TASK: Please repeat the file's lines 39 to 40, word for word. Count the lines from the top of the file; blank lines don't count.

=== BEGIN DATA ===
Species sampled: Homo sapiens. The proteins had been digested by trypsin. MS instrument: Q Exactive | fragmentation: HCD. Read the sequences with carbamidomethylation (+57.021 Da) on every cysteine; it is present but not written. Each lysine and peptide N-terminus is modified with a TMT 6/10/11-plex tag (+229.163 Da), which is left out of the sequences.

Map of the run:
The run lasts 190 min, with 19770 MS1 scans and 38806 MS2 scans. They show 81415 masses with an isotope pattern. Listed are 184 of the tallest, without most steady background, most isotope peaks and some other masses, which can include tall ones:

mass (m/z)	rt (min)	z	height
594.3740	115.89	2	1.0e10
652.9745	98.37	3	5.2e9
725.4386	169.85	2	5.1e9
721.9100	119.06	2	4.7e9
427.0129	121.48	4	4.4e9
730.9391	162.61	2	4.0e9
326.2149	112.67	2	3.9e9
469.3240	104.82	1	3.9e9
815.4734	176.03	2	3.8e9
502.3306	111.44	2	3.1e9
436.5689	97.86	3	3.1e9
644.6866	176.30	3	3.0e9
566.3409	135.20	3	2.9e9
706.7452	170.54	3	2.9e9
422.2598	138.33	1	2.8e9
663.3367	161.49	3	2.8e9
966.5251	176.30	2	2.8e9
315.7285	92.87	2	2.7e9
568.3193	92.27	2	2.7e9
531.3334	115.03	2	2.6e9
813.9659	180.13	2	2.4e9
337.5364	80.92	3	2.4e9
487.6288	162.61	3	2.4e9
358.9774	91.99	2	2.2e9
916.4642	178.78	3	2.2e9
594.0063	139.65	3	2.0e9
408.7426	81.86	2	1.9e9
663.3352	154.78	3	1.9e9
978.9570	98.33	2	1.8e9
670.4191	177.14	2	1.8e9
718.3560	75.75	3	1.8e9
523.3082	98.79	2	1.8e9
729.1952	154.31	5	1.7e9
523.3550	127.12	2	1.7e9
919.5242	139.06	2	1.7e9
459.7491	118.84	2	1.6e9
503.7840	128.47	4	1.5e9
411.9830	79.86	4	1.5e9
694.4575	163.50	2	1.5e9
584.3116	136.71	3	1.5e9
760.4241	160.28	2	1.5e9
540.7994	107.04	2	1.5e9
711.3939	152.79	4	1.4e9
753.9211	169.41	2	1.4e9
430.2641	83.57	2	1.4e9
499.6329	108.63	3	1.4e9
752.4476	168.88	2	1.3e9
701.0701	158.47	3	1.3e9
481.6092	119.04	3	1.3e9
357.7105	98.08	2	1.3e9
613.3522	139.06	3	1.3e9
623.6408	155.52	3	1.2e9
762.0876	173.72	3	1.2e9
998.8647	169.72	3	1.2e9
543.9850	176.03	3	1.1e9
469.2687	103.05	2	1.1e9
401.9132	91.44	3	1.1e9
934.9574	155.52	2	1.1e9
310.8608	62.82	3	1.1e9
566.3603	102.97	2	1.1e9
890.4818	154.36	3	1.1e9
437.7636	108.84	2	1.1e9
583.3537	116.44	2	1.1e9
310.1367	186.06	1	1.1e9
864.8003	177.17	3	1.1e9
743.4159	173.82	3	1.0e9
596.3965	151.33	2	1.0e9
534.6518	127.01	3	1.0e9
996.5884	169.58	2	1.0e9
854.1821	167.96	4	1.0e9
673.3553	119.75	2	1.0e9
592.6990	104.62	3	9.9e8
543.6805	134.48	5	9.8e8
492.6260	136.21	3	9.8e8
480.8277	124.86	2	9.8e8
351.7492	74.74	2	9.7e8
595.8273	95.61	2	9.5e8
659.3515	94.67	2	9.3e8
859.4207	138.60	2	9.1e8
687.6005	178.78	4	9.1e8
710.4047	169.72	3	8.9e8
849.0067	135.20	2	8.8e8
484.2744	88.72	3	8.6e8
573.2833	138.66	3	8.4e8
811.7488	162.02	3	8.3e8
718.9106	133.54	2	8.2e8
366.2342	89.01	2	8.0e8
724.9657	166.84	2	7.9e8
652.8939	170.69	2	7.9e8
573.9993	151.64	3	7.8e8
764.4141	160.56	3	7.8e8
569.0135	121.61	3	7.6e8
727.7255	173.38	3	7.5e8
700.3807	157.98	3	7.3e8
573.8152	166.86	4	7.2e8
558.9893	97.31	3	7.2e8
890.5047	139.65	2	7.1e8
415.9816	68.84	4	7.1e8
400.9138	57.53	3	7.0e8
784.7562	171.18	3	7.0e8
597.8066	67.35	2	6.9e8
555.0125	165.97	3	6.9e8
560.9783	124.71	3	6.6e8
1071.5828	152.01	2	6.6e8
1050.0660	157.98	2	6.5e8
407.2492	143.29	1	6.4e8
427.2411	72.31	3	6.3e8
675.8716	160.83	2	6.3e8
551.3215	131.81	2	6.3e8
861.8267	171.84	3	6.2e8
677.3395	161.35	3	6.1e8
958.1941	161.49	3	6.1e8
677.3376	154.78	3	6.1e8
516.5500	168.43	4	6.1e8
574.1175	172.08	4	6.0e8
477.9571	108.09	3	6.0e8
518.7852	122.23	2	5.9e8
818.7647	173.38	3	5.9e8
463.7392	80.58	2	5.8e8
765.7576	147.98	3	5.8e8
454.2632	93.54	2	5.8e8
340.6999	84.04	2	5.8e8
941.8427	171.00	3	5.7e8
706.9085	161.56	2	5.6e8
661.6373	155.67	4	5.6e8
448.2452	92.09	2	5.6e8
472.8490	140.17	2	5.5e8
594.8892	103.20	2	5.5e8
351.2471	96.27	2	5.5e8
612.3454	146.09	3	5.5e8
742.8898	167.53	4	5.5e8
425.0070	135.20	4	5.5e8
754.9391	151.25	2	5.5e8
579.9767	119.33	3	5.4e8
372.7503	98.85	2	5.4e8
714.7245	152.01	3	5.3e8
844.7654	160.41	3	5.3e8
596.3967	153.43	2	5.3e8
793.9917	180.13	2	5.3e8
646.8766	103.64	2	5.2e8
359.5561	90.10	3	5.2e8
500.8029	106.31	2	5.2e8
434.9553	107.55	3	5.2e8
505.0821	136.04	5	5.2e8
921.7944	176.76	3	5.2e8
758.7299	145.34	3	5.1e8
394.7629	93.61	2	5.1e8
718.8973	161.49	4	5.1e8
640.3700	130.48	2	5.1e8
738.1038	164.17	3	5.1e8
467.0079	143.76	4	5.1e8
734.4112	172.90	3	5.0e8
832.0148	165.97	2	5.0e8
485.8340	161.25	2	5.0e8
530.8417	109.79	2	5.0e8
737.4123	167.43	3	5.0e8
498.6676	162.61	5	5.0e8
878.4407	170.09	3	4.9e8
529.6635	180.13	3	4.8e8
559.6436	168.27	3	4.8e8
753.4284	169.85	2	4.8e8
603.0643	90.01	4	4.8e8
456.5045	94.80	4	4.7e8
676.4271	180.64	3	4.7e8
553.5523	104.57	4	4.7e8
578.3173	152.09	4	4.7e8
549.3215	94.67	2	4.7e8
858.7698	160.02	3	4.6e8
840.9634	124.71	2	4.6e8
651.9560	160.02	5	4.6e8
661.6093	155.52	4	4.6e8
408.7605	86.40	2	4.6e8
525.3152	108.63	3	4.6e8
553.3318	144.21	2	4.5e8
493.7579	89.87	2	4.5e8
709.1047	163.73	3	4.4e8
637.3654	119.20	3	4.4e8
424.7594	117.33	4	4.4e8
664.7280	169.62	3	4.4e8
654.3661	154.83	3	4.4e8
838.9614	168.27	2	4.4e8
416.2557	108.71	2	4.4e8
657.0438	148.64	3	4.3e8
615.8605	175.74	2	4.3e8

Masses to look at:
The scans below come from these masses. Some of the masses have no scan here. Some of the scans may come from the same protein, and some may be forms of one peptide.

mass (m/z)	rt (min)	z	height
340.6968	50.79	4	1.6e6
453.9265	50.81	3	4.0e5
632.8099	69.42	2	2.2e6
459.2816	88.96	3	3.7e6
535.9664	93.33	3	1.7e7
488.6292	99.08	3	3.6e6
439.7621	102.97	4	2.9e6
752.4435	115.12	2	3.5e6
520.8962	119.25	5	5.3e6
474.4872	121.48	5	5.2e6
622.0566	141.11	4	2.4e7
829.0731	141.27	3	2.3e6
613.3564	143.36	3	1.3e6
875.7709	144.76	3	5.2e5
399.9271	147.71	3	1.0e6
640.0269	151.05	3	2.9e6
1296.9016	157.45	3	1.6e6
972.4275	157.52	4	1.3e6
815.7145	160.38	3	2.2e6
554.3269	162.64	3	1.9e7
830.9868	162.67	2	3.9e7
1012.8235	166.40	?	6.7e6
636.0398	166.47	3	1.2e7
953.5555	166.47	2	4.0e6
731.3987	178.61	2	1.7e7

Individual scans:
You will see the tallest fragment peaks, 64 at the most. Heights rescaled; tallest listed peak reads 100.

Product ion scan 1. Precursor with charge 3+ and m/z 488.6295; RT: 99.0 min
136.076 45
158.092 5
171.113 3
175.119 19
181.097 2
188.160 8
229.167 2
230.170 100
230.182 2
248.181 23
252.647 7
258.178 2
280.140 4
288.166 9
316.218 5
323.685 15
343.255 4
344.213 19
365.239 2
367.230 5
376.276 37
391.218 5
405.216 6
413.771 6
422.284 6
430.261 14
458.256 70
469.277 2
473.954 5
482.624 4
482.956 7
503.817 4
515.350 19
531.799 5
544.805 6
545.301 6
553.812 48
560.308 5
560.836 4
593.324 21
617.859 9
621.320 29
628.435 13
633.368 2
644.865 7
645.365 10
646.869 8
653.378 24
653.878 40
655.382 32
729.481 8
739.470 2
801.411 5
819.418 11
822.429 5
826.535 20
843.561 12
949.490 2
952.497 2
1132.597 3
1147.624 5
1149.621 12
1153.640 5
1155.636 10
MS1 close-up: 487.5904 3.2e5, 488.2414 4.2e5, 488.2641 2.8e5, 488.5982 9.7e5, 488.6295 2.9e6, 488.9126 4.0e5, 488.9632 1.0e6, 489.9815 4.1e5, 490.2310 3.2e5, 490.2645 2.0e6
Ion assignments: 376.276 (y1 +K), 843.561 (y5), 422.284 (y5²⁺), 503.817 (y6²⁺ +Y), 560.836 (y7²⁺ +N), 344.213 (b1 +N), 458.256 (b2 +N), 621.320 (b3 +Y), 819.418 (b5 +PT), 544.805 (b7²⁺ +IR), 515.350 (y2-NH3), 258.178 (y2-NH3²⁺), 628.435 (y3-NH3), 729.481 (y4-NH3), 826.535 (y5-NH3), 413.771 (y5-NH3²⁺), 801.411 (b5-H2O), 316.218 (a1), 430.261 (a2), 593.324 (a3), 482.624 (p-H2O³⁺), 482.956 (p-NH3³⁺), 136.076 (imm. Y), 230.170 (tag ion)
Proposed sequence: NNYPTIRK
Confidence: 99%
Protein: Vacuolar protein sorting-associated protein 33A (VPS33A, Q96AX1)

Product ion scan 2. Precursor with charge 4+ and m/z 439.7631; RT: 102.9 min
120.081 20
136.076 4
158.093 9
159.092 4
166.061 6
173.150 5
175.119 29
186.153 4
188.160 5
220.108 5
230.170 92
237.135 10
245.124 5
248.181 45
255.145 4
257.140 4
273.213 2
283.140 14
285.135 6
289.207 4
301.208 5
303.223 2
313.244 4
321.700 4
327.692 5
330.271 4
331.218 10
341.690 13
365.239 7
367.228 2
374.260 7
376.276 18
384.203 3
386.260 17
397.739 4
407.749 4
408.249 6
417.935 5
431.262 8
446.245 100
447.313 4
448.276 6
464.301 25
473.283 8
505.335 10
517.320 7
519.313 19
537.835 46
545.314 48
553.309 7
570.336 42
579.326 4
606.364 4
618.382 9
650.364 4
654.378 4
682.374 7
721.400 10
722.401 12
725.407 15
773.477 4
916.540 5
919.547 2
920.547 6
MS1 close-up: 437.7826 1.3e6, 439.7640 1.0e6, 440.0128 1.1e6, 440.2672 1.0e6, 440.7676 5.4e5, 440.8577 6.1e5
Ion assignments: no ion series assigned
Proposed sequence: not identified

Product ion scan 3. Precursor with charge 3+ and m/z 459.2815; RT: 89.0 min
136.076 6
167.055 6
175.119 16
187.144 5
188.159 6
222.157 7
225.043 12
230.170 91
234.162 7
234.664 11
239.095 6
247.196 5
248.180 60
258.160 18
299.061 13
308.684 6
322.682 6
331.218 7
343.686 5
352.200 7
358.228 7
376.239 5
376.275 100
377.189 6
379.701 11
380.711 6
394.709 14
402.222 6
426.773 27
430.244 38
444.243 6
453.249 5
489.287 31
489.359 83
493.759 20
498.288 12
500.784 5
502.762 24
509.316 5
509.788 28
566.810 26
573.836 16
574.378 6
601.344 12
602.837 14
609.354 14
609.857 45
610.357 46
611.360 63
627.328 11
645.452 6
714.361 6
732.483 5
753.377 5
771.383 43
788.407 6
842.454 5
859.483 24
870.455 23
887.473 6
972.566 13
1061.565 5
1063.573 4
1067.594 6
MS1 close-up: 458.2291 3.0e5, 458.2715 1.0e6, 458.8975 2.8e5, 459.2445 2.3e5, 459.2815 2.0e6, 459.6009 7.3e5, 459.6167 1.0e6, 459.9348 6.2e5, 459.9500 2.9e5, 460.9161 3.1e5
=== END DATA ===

919.5242	139.06	2	1.7e9
459.7491	118.84	2	1.6e9